France says its troops are providing logistical, medical and intelligence support to Djibouti in the country's confrontation with Eritrea.
But a French officer said his soldiers had not participated in this week's border clashes, which Djibouti's leader has described as a war.
The UN Security Council has condemned Eritrea's action, which has left nine Djiboutian troops dead and 60 injured.
Both France and the US have military bases in the former French colony.
Meanwhile, Eritrea has reacted angrily to earlier US criticism, accusing the US of inflaming regional conflicts.
After weeks of tension, fighting broke out on Tuesday in the Mount Gabla area, also known as Ras Doumeira, near the Red Sea's shipping lanes.
Djibouti said its forces were forced to fight back after coming under fire from Eritrean troops demanding the return of deserters who had fled to Djibouti.
"Since the beginning of hostilities, French soldiers stationed in Djibouti have been providing assistance in logistics, medical but also support in terms of intelligence service to the Djibouti army," French officer Col Ducret told Djibouti's state-owned news agency ADI.
The UN Security Council has called for a ceasefire and urged both parties to engage in diplomacy to resolve the matter.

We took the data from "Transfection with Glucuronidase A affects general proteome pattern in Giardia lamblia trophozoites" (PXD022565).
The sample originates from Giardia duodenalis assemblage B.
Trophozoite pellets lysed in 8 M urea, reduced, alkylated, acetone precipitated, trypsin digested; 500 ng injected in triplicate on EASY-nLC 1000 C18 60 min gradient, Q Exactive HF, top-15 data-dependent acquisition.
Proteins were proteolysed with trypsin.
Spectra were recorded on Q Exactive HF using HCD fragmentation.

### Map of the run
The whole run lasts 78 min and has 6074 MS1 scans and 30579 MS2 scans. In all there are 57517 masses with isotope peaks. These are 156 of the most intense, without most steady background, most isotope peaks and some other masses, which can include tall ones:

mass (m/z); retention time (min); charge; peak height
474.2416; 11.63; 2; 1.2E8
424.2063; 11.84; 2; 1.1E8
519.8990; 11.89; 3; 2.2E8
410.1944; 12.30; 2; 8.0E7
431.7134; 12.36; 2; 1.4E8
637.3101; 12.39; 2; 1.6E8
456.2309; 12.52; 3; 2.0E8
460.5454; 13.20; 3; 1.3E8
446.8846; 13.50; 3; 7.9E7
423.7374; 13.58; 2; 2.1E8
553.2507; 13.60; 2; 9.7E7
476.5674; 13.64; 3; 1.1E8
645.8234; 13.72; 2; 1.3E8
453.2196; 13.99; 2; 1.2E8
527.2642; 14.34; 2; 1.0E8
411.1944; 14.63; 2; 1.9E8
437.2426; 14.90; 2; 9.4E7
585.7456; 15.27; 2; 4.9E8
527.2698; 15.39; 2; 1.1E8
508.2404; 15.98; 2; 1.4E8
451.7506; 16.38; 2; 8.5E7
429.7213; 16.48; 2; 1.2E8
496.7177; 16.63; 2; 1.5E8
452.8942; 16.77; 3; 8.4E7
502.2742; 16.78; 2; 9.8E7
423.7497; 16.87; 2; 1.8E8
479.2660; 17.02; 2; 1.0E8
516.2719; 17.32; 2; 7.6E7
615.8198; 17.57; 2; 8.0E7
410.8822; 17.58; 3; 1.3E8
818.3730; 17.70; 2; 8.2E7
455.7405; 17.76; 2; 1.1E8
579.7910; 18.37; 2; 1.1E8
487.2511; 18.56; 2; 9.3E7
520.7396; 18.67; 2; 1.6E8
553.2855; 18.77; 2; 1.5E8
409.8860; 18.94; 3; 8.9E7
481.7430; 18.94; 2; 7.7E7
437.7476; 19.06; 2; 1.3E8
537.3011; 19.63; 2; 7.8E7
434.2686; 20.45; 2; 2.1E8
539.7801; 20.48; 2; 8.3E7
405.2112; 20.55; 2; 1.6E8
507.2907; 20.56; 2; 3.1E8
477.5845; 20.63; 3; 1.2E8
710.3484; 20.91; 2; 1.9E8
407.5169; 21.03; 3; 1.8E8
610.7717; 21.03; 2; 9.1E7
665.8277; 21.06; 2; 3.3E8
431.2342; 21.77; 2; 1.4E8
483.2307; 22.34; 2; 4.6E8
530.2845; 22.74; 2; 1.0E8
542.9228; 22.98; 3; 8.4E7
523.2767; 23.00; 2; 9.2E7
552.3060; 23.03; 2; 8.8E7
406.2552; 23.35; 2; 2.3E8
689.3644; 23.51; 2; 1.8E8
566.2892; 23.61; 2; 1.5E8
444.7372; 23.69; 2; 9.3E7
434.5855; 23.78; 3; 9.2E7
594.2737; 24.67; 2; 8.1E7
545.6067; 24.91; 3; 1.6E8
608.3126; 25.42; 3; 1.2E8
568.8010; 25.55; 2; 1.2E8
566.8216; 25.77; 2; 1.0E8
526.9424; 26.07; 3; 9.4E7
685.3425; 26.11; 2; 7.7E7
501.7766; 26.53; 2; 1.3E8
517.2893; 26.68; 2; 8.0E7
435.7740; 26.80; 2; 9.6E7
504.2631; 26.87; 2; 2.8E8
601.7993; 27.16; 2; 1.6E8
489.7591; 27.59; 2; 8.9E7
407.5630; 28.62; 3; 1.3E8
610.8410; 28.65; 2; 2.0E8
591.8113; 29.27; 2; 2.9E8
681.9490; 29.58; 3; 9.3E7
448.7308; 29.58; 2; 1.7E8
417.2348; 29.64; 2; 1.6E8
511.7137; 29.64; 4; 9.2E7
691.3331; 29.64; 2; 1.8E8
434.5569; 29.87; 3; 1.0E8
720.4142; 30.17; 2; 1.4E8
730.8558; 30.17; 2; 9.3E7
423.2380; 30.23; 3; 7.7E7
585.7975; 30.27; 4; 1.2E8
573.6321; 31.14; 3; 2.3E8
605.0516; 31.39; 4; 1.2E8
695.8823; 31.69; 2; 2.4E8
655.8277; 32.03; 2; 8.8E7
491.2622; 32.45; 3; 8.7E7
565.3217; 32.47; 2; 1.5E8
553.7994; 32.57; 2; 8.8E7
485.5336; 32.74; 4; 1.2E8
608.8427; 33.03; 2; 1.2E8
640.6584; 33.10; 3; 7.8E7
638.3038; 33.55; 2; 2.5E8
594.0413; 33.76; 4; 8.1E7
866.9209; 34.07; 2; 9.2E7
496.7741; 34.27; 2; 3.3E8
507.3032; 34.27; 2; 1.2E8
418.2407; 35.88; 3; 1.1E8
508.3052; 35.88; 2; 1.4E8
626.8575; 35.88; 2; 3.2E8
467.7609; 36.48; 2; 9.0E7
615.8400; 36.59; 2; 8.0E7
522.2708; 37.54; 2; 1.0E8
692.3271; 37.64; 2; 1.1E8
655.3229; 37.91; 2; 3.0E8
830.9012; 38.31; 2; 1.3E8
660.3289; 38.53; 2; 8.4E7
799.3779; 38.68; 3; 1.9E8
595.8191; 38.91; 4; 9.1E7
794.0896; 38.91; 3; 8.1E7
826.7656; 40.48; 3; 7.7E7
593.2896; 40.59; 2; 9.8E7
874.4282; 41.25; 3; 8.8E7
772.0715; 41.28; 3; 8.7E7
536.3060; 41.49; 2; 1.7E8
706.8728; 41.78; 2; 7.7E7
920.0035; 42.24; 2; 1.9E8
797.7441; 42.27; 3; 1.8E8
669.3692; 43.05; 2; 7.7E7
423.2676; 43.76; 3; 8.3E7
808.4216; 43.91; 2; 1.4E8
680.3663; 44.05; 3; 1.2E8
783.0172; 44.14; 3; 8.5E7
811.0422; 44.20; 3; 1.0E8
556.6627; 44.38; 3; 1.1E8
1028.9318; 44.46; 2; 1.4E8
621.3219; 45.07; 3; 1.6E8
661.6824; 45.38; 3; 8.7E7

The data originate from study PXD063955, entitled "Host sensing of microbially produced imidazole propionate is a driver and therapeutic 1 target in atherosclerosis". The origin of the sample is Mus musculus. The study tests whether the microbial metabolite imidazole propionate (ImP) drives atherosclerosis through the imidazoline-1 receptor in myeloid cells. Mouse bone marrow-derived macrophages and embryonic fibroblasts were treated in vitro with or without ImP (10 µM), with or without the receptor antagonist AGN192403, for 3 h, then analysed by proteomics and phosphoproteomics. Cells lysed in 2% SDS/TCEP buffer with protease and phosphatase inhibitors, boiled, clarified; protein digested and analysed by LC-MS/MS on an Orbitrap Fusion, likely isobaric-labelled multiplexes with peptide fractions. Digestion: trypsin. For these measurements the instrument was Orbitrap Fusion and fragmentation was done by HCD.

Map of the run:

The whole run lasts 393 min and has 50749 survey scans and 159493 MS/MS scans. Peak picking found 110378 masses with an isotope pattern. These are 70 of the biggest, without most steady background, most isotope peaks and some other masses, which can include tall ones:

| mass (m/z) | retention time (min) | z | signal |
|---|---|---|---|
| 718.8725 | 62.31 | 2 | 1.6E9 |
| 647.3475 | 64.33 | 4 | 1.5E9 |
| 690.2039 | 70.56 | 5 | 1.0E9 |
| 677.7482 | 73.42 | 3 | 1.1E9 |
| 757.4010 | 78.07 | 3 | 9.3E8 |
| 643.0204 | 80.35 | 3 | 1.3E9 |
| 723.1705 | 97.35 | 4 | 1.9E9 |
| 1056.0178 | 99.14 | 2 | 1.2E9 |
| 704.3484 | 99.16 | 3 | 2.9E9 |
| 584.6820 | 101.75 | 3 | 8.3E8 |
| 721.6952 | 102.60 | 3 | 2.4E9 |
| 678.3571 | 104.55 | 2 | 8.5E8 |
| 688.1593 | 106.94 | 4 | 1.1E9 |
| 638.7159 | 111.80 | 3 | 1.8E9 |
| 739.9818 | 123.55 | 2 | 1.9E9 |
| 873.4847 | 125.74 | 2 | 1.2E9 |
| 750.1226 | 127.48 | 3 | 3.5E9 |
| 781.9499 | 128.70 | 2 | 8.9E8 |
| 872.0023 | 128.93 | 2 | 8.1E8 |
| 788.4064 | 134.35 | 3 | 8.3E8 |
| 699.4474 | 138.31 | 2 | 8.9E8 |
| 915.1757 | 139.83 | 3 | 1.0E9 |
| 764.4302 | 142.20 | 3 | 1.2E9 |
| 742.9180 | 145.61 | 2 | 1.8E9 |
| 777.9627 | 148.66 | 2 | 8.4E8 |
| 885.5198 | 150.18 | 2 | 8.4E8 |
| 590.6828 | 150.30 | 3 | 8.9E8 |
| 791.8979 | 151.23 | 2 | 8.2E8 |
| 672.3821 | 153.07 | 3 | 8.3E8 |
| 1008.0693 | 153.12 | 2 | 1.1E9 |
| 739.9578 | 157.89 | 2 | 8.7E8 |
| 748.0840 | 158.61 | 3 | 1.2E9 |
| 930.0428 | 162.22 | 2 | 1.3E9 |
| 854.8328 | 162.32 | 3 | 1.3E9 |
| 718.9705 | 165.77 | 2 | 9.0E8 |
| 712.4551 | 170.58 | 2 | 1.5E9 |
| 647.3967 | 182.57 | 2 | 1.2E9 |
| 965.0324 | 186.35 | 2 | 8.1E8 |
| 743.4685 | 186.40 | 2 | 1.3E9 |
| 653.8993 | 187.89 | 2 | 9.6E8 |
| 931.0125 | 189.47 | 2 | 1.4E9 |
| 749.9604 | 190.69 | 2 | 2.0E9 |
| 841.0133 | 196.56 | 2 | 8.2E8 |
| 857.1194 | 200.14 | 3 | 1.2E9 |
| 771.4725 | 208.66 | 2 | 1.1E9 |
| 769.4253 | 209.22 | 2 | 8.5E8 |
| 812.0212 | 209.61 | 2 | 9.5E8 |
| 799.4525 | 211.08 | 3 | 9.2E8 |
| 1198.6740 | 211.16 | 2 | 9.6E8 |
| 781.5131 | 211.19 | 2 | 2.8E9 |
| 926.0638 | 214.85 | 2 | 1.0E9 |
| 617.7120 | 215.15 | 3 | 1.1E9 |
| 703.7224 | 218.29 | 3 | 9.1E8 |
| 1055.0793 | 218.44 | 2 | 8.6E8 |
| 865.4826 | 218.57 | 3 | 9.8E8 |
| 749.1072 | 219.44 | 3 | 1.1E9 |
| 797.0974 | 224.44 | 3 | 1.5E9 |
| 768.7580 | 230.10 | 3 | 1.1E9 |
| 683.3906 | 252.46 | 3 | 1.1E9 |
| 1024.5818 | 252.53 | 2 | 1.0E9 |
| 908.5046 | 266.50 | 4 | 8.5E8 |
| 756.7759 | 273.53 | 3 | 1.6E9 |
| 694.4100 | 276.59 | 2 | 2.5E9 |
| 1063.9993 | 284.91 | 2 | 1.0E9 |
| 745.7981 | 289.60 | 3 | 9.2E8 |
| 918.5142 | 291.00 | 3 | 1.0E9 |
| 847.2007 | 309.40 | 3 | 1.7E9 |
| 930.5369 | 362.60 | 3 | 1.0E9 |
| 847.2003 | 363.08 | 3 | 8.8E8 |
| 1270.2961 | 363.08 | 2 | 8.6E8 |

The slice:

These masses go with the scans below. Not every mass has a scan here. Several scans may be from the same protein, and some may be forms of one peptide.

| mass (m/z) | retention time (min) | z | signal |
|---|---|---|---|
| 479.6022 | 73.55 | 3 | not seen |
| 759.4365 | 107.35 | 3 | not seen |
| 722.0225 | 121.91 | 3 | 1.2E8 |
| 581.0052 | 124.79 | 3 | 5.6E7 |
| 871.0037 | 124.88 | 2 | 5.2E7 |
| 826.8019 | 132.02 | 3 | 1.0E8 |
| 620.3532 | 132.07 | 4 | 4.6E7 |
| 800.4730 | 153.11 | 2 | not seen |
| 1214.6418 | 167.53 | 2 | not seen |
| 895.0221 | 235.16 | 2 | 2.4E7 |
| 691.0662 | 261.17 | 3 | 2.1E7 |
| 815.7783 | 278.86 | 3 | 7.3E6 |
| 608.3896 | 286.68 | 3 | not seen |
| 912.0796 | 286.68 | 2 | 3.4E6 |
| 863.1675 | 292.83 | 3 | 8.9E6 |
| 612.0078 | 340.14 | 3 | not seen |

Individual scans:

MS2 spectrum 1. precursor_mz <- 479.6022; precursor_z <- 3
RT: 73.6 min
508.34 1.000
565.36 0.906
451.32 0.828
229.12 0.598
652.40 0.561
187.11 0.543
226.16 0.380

The Arab League also called on Eritrea to withdraw its forces from the border area, Reuters news agency reports ADI.
"If Eritrea wants war, it will get it," said Djibouti's President Ismail Omar Guelleh, after visiting injured troops.
Asked whether the two countries were at war, he replied: "Absolutely".
But Eritrea has reacted angrily to US state department condemnation of what it termed Eritrea's "military aggression".
"It is unfortunate that the US administration is currently embroiled in instigating, compounding and inflaming regional conflicts," Eritrea's foreign ministry said in a statement.
Since Eritrea gained independence in 1993, the Horn of Africa country has been involved in two serious conflicts over territory with its neighbours.
Last month, Djibouti complained to the UN that Eritrea was fortifying its side of the border.
At the time, Eritrea denied it was planning for war.